Here’s the thing, though. While I was proud of my confidence to roll up my sleeves, dig around inside, find the problem, and then hunt down an international solution, I realize that I’m not the norm. Most people wouldn’t begin to know how to take apart a coffee machine and probably wouldn’t know what they were looking at once inside. I barely understood what I was looking at, but I understood from my This Old House days that an o-ring helps create a watertight seal and a shredded one is not good.
YouTube and other online resources are a vast treasure trove of information, but they can’t be designed to address every situation or problem. Going through the exercise of attempting to repair a coffee machine made me more aware of the need for practical, hands-on education at a young age for all students, not just those deemed to be in the trades or working as a mechanic. There’s knowledge in all of our hands, but it takes time to learn how to speak the language of our hands and to understand how to harness that power. Teaching basic repair skills in school (or other practical arts like sewing, cooking, and woodworking) helps us develop our tactile skills which can lead to greater self sufficiency and help curb consumerism and waste.
(Side note: if you’ve listened to the podcast with Sandra, you heard me describe fixing a coffee machine. That was actually my pod-based Nespresso machine which I used to keep in my office and is now in our RV. If you’re keeping count, I own two espresso machines and both required repair this summer. Let’s hope it was just a strange coincidence.)
How Much Does This Cost?
Earlier this week, Katie Rodriguez published an interesting piece for Civil Eats about how bringing dynamic pricing to supermarkets could help lower food waste.
If the term dynamic pricing isn’t familiar, the concept certainly is. It means that pricing can shift based on perceived supply and demand and it’s a model used for airline tickets, hotel rooms, and more.
We encountered dynamic pricing at Walt Disney World this summer, where each park may have a different daily admission price (the less popular Animal Kingdom park is almost always less expensive than the frequently visited Magic Kingdom), and those prices vary by day of the week and time of the year. Late September weekday tickets are significantly cheaper than a summer weekend, for example.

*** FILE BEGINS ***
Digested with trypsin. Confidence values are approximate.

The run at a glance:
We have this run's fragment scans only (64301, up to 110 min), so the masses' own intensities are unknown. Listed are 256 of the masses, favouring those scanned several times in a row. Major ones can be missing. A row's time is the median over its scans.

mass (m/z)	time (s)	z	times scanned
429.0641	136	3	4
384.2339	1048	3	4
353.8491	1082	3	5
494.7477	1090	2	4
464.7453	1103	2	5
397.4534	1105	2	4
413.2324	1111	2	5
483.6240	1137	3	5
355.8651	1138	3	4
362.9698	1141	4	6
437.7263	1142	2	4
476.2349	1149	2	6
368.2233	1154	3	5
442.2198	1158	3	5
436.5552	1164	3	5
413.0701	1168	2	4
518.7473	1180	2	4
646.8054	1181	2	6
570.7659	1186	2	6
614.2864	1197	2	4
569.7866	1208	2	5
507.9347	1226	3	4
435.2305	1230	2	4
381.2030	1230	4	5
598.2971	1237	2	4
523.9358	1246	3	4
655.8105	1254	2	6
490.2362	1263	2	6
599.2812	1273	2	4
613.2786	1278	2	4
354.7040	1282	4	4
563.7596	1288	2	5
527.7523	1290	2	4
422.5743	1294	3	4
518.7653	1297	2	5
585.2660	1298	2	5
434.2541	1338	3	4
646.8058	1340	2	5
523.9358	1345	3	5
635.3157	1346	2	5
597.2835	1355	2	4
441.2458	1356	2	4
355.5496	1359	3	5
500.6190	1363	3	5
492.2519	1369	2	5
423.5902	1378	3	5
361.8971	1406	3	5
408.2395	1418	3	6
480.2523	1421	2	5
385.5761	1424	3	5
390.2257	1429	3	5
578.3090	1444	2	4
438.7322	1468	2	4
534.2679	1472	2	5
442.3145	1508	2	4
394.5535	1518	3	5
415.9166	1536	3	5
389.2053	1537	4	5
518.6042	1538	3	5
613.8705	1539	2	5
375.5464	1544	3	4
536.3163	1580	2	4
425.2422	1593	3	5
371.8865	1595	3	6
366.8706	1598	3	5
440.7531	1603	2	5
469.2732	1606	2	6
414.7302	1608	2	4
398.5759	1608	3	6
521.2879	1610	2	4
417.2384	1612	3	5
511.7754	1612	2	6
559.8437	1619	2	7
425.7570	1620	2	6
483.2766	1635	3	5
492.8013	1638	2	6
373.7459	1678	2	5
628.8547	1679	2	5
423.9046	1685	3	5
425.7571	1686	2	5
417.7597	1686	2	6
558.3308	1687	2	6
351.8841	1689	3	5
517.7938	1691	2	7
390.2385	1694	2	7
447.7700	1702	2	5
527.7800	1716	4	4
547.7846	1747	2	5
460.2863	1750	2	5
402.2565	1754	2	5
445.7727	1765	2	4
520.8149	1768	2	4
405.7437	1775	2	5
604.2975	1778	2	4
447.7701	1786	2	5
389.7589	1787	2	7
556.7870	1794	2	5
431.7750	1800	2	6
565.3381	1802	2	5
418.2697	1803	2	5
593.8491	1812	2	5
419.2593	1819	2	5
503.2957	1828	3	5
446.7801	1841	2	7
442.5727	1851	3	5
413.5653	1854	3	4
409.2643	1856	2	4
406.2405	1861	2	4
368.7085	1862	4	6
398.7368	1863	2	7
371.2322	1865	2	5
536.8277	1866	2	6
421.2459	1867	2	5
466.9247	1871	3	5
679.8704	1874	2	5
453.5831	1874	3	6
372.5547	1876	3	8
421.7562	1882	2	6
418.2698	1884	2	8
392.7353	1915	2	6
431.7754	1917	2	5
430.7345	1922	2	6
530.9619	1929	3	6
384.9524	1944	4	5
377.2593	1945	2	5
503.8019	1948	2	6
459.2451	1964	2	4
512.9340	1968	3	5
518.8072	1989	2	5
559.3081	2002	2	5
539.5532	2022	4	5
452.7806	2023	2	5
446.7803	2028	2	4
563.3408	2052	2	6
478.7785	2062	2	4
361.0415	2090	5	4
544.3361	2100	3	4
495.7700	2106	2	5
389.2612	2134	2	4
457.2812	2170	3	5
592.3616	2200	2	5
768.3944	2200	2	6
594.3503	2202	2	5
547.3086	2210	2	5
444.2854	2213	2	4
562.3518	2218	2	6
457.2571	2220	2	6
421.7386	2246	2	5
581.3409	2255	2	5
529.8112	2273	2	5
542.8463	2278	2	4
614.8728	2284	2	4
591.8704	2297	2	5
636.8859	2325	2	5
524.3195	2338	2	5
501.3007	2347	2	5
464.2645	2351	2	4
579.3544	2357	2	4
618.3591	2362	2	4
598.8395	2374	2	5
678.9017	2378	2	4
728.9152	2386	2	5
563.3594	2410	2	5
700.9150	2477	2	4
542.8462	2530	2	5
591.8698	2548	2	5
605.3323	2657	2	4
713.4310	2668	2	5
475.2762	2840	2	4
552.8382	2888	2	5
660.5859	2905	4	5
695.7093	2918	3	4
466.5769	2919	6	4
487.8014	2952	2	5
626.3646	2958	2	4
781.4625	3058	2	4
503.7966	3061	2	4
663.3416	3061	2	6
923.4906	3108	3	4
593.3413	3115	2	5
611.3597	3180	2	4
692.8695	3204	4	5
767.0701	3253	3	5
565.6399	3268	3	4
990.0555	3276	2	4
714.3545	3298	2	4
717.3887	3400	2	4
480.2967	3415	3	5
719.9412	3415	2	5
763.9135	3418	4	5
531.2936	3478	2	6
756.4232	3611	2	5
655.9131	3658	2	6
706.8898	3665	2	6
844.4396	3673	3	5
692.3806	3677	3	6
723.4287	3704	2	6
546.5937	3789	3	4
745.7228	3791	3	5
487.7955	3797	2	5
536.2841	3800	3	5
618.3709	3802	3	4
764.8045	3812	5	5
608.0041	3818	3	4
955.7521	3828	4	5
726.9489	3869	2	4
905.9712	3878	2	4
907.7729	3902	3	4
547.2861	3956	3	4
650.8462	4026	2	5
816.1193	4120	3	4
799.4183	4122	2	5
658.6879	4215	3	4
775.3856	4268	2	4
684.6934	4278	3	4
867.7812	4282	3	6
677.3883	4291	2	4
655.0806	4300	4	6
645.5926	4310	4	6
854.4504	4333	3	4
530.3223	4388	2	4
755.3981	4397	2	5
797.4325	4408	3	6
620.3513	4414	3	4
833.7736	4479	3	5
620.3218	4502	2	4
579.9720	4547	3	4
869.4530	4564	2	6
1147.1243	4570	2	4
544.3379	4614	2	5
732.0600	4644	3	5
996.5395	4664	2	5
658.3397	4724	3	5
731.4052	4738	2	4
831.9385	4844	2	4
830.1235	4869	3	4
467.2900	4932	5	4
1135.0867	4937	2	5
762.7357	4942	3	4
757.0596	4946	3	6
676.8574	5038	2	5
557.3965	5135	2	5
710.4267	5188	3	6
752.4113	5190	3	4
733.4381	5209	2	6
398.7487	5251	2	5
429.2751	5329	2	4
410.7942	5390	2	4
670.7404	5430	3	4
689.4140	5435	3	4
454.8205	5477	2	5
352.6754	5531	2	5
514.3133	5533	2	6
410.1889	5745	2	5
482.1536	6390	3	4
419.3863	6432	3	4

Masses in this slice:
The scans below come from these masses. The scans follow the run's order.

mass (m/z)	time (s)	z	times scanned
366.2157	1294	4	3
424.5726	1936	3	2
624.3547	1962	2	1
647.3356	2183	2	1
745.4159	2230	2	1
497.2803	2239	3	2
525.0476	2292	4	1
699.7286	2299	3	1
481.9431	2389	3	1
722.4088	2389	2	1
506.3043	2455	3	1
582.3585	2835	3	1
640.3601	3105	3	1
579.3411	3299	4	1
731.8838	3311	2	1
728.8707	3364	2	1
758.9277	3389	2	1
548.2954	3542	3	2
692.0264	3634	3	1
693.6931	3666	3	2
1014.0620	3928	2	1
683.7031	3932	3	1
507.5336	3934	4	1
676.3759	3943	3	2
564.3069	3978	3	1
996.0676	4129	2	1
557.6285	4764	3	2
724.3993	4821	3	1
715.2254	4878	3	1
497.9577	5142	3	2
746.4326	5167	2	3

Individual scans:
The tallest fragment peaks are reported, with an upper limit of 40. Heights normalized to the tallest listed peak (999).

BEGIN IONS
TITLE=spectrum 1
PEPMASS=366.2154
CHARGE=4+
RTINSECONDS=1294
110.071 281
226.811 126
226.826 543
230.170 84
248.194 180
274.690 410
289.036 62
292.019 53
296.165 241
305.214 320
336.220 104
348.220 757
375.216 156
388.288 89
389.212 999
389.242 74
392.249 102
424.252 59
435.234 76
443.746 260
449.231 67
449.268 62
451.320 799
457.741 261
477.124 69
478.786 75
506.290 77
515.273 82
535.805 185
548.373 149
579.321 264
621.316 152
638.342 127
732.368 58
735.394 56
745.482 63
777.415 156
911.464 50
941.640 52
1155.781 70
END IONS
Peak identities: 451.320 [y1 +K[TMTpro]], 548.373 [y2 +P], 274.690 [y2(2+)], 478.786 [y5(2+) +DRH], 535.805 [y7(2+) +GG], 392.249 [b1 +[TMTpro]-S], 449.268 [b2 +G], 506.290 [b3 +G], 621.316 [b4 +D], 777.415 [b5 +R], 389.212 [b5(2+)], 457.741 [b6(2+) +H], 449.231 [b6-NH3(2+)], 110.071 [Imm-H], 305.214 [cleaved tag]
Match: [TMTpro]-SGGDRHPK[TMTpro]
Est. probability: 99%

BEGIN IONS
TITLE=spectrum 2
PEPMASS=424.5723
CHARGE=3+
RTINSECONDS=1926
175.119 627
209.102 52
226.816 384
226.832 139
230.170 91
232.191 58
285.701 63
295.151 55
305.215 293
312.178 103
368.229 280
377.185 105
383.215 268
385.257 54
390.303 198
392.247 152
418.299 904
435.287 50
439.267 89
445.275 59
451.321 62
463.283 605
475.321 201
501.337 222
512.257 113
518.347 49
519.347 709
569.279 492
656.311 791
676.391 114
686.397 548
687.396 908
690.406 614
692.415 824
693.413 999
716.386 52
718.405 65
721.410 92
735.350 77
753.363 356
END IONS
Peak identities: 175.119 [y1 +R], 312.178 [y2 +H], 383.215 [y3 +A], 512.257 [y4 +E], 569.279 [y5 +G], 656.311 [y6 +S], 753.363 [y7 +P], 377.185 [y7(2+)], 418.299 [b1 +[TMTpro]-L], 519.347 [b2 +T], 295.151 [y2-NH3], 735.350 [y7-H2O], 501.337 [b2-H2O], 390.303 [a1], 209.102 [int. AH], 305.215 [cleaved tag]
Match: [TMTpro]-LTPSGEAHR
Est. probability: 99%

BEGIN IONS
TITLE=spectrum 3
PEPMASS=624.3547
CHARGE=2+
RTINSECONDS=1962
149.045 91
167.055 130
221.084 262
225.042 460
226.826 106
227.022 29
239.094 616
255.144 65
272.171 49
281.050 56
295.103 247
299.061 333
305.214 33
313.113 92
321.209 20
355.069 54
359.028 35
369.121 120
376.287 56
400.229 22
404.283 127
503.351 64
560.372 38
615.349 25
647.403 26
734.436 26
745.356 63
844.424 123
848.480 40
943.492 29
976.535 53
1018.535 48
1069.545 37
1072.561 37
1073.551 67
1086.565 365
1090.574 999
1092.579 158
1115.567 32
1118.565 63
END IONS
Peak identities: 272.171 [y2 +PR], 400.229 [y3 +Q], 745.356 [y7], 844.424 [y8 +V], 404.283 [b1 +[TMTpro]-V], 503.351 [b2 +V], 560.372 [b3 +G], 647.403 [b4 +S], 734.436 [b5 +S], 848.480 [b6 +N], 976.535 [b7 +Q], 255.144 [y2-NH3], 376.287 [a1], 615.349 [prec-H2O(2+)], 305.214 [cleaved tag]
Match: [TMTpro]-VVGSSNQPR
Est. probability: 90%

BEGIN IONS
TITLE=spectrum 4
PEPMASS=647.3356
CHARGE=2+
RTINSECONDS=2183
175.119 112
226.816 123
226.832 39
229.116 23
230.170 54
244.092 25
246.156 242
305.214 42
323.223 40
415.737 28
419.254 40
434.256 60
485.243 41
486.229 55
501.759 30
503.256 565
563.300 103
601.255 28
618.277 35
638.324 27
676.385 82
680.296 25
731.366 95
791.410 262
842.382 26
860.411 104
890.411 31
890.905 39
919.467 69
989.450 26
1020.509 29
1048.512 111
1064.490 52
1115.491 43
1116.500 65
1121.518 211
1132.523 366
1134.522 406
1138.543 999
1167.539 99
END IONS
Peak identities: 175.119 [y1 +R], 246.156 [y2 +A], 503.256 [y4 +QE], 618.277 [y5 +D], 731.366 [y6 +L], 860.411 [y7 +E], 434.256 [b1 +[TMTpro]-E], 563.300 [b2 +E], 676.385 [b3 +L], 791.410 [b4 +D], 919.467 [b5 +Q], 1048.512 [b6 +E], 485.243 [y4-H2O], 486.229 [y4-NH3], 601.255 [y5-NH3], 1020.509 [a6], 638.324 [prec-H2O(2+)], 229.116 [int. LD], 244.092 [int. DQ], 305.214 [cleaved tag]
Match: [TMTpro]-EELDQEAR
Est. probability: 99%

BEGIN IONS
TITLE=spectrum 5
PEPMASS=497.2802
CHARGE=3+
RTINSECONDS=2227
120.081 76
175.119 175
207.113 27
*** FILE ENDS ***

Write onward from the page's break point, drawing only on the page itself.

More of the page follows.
Rodriguez points to a new study from U.C. San Diego’s Rady School of Management that shows how dynamic pricing would work in a supermarket setting:
“Robert Sanders, the study’s author, used economic models to show that if grocery retailers used dynamic pricing to adjust prices for perishable foods based on how long they’ve been on the shelves, retailers would likely dramatically curb food waste.
Sanders says this isn’t to be confused with simple last-minute clearance sales. ‘It’s gradual discounts throughout the shelf life of the product,’ he adds. ‘You don’t do discounts just at the end of the last day. The price is changing throughout the [time] horizon.’”
As it’s described, the newly stocked items would be the most expensive (as they are presumed to be freshest), with older items gradually following some kind of sliding scale.
This reminded me a bit of the automatic markdown system that was in place at the now defunct Filene’s Basement store in Boston’s Downtown Crossing (a retail hub which I wrote about here). At that store, every item was tagged with a date and a price. Initially, items were priced as marked, but after a certain amount of time, the item would be discounted by 25%. If it still didn’t sell, it would be marked down to 50% off the tagged price, and then 75%.
Of course, marking down singular items of clothing and marking down food are two different propositions. As Rodriguez points out in her piece, grocers like to present as selling fresh food and may not like the perception of having merchandise on the cusp of expiring (even though that’s the reality at many stores, especially with perishables).